Preventing hypertension through diet
What is hypertension?
One is said to suffer from hypertension (or high pressure) when the force exerted on the walls of the arteries by blood pumped from the heart throughout the human body is higher than normal. If nothing is done to lower blood pressure, the blood vessels harden and blood circulation gets restricted. Since the heart needs to work harder, it becomes exhausted and the possibility of developing a heart attack, stroke, heart failure, kidney failure or even dementia increases.
Who is at risk?
According to Statistics Canada, more than nine in ten Canadians will suffer from hypertension if they don’t change their lifestyle. Blood pressure generally increases with each age group and is higher in individuals who are overweight. Until the age of 65, it is men who are most at risk, whereas after the age of 75, women take the lead.
How can we prevent hypertension?
Wave a magic wand over your plate a few times to protect your heart from evil spells!
- Cut out salt, for real! Reducing salt intake doesn’t only mean turning your back on the saltshaker. It also means cutting down on the frequency of dining out and buying less salty food. At the grocery store, look for items that contain no more than 5 to 10% of sodium per serving. Frozen meals, prepared or canned foods, soups and sauces, deli meats, marinated meats, cheeses, crackers, snacks, and breakfast cereals (yep!) are among the foods that contain the most.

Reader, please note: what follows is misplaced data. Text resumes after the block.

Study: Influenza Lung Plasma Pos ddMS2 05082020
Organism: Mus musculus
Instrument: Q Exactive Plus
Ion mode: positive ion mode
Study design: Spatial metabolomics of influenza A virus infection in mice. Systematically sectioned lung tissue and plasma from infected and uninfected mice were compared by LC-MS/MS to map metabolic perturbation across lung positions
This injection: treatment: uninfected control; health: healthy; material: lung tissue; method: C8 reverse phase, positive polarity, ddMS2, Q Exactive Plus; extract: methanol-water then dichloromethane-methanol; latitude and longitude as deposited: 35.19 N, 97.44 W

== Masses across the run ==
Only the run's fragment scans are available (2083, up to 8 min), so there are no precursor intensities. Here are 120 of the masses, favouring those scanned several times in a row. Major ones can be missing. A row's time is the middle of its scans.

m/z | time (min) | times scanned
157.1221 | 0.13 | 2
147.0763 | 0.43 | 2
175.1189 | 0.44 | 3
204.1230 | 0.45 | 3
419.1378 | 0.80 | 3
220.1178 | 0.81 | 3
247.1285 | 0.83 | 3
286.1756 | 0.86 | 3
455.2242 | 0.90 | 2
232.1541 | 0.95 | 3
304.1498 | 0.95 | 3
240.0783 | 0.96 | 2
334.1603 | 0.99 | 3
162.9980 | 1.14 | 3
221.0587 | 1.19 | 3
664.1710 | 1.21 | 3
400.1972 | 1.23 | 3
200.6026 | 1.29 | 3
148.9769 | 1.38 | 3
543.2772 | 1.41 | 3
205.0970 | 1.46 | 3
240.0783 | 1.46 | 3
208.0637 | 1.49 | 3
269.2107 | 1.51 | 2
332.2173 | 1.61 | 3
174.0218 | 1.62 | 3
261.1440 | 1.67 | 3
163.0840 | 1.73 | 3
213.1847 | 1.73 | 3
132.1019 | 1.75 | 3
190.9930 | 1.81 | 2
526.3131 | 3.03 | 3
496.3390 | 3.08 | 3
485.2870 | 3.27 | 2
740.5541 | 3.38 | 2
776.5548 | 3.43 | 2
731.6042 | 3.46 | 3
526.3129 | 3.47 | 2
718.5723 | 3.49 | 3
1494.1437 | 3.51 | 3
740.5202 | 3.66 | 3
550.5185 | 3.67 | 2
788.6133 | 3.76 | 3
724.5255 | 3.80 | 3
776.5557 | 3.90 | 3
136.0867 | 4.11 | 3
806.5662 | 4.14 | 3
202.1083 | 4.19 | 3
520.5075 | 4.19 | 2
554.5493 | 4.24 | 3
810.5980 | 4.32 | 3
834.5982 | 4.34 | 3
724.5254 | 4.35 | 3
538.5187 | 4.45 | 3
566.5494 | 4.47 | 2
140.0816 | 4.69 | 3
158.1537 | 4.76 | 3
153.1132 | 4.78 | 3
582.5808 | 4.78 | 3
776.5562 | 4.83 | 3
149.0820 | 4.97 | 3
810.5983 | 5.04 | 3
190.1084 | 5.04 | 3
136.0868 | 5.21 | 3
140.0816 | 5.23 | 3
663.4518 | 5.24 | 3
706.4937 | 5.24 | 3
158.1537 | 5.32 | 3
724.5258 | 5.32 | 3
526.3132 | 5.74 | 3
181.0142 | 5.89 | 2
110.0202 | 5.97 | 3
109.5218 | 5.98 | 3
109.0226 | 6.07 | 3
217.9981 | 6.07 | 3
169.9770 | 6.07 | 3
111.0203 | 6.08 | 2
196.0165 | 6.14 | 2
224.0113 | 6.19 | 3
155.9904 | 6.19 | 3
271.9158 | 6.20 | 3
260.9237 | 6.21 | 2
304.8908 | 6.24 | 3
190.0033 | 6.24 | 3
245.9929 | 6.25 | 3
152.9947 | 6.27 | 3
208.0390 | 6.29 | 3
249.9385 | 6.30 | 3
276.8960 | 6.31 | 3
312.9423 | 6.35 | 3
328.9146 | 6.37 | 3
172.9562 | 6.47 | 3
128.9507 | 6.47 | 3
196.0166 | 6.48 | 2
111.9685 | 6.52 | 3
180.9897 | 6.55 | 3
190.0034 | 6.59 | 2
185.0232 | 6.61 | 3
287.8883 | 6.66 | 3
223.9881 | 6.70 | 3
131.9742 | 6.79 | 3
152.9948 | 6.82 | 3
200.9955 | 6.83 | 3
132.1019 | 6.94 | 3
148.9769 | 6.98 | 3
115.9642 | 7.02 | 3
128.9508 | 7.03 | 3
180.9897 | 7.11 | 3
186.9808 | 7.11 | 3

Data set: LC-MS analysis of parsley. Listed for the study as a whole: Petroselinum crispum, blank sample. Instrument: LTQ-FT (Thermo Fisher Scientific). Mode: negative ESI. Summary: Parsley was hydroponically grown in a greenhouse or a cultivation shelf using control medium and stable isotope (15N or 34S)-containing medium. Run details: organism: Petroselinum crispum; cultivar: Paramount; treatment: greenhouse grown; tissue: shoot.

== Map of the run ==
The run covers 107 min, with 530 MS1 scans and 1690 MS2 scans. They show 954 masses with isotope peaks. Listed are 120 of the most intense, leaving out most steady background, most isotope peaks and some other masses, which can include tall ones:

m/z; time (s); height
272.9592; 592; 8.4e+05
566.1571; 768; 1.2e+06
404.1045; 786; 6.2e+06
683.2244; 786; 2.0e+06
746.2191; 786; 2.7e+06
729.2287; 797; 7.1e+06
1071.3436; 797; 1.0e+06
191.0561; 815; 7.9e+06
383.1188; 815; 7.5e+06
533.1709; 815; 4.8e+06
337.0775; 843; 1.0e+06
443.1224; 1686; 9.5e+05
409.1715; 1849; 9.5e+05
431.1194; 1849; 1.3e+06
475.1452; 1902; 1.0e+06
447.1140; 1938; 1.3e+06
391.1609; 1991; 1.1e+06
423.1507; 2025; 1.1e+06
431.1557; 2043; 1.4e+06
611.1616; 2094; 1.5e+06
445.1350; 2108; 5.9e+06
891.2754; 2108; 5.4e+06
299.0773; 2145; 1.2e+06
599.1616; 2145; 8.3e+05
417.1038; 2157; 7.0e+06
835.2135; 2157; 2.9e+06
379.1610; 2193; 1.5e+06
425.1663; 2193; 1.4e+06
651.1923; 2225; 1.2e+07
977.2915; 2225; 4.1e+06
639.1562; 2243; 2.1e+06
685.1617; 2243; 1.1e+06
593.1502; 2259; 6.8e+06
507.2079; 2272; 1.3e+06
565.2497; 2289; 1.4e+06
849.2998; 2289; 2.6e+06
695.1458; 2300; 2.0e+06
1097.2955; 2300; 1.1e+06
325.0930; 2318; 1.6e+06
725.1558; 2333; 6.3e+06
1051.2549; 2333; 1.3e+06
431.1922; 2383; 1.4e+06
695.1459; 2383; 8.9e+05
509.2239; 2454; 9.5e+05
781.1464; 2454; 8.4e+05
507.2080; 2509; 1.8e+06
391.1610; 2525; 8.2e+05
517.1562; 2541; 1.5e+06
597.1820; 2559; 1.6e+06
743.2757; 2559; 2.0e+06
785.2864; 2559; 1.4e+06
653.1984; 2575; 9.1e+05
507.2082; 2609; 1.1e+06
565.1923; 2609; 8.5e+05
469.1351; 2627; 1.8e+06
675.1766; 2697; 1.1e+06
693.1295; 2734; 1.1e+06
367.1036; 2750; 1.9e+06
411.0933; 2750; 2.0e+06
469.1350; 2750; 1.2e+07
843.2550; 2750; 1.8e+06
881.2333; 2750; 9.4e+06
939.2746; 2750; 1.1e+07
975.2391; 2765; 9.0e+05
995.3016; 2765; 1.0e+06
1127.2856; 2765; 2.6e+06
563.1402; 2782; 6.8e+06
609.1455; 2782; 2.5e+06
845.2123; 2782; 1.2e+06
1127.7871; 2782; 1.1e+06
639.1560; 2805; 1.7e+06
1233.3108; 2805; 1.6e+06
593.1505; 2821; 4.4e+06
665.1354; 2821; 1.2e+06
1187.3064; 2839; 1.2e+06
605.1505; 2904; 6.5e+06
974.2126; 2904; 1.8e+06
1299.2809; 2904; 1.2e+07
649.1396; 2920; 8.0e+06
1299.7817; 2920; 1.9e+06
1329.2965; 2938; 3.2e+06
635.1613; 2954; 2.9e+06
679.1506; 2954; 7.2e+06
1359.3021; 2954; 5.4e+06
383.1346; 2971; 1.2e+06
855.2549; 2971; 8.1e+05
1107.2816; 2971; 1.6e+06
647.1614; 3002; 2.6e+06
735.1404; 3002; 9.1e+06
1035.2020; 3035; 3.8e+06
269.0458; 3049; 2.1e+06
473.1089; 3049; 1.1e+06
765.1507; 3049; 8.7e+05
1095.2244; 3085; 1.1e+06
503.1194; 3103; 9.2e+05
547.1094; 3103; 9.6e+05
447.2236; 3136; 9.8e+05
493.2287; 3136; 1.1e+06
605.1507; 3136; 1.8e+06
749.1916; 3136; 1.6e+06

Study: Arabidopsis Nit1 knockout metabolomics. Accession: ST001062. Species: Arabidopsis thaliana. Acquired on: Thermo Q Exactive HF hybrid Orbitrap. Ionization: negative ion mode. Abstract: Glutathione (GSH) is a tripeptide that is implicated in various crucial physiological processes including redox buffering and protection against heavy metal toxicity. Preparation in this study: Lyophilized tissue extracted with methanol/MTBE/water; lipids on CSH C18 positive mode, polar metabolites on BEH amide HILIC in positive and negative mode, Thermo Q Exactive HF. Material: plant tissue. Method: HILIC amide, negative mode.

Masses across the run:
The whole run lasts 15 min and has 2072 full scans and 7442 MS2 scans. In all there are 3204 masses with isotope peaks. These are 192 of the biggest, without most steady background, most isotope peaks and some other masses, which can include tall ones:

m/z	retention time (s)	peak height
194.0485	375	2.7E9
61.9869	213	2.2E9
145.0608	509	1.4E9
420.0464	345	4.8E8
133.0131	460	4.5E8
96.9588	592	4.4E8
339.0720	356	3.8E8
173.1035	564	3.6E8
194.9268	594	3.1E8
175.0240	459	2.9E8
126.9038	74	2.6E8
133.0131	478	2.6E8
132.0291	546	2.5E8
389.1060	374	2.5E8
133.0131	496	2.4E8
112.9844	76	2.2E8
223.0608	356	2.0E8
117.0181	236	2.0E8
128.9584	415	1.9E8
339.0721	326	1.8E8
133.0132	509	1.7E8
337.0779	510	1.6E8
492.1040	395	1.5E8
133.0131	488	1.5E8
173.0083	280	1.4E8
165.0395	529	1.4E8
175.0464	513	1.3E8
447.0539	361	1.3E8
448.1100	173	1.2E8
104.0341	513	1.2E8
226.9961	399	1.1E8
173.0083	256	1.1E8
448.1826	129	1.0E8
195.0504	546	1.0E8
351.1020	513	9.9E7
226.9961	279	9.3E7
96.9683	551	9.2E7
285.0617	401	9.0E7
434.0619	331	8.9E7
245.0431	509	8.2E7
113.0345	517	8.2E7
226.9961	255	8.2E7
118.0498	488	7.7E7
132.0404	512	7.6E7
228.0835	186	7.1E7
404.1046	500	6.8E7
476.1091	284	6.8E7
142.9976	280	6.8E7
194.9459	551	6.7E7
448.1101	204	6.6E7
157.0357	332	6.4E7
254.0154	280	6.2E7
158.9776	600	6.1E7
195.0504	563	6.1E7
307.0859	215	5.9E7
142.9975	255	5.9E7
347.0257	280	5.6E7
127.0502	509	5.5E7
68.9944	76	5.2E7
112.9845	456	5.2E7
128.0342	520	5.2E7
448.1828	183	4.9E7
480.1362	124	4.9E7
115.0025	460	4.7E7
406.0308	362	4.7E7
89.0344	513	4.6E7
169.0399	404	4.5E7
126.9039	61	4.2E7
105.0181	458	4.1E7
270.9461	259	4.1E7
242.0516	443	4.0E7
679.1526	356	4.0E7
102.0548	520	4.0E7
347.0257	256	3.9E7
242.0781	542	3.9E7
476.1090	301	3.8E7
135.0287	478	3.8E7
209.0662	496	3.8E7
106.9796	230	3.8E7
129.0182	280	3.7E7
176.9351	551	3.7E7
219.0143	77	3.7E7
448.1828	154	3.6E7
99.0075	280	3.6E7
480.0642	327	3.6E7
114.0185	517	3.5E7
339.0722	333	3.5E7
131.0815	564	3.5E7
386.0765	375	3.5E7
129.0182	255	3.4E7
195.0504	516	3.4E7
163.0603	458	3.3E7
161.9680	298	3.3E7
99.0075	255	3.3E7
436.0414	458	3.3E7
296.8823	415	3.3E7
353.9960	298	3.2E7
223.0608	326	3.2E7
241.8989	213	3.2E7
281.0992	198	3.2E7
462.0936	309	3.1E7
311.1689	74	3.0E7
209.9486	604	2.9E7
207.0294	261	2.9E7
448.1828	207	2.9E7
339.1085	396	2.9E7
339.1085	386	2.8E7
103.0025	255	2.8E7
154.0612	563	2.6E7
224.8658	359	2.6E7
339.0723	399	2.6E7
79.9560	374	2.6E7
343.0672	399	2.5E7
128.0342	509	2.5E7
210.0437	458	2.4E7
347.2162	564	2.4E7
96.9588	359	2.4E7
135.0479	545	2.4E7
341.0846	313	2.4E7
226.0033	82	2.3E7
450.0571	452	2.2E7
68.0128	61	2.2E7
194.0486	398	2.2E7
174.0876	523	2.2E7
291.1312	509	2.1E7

- Eat less meat and more fish. The fat found in meat is one of the “bad” fats that settle in the arteries. It is called saturated fat. However, the fat found in pink fish like salmon, mackerel, rainbow trout, herring and sardines protects the heart! Challenge yourself to eat less than 3 meals with meat per week and more than 1 meal with fish.
- Opt for vegetables, dairy products, nuts, legumes and soybeans. The DASH diet is one of the most effective methods of reducing blood pressure. Compared with Canada’s Food Guide, the DASH diet promotes the consumption of even more vegetables, the option of low-fat dairy products (milk and yogurt with less than 2% fat and cheese with less 20% fat) and the substitution of meat and poultry more often with small amounts of nuts, chickpeas, lentils, and soybeans.
- Drink in moderation. While it’s true that one glass of alcohol is good for a healthy person’s heart, the same cannot be said for a higher intake. Low-risk drinking consists of 2 to 3 drinks/day for a maximum of 15 per week for men and 1 to 2 drinks/day for a maximum of 9 per week for women. One drink means 340 ml of beer with 5% alcohol content, 140 ml of wine with 12% alcohol content, 85 ml of wine with 20% alcohol content, 45 ml of spirits with 40% alcohol content or 280 ml of cider with 6% alcohol content.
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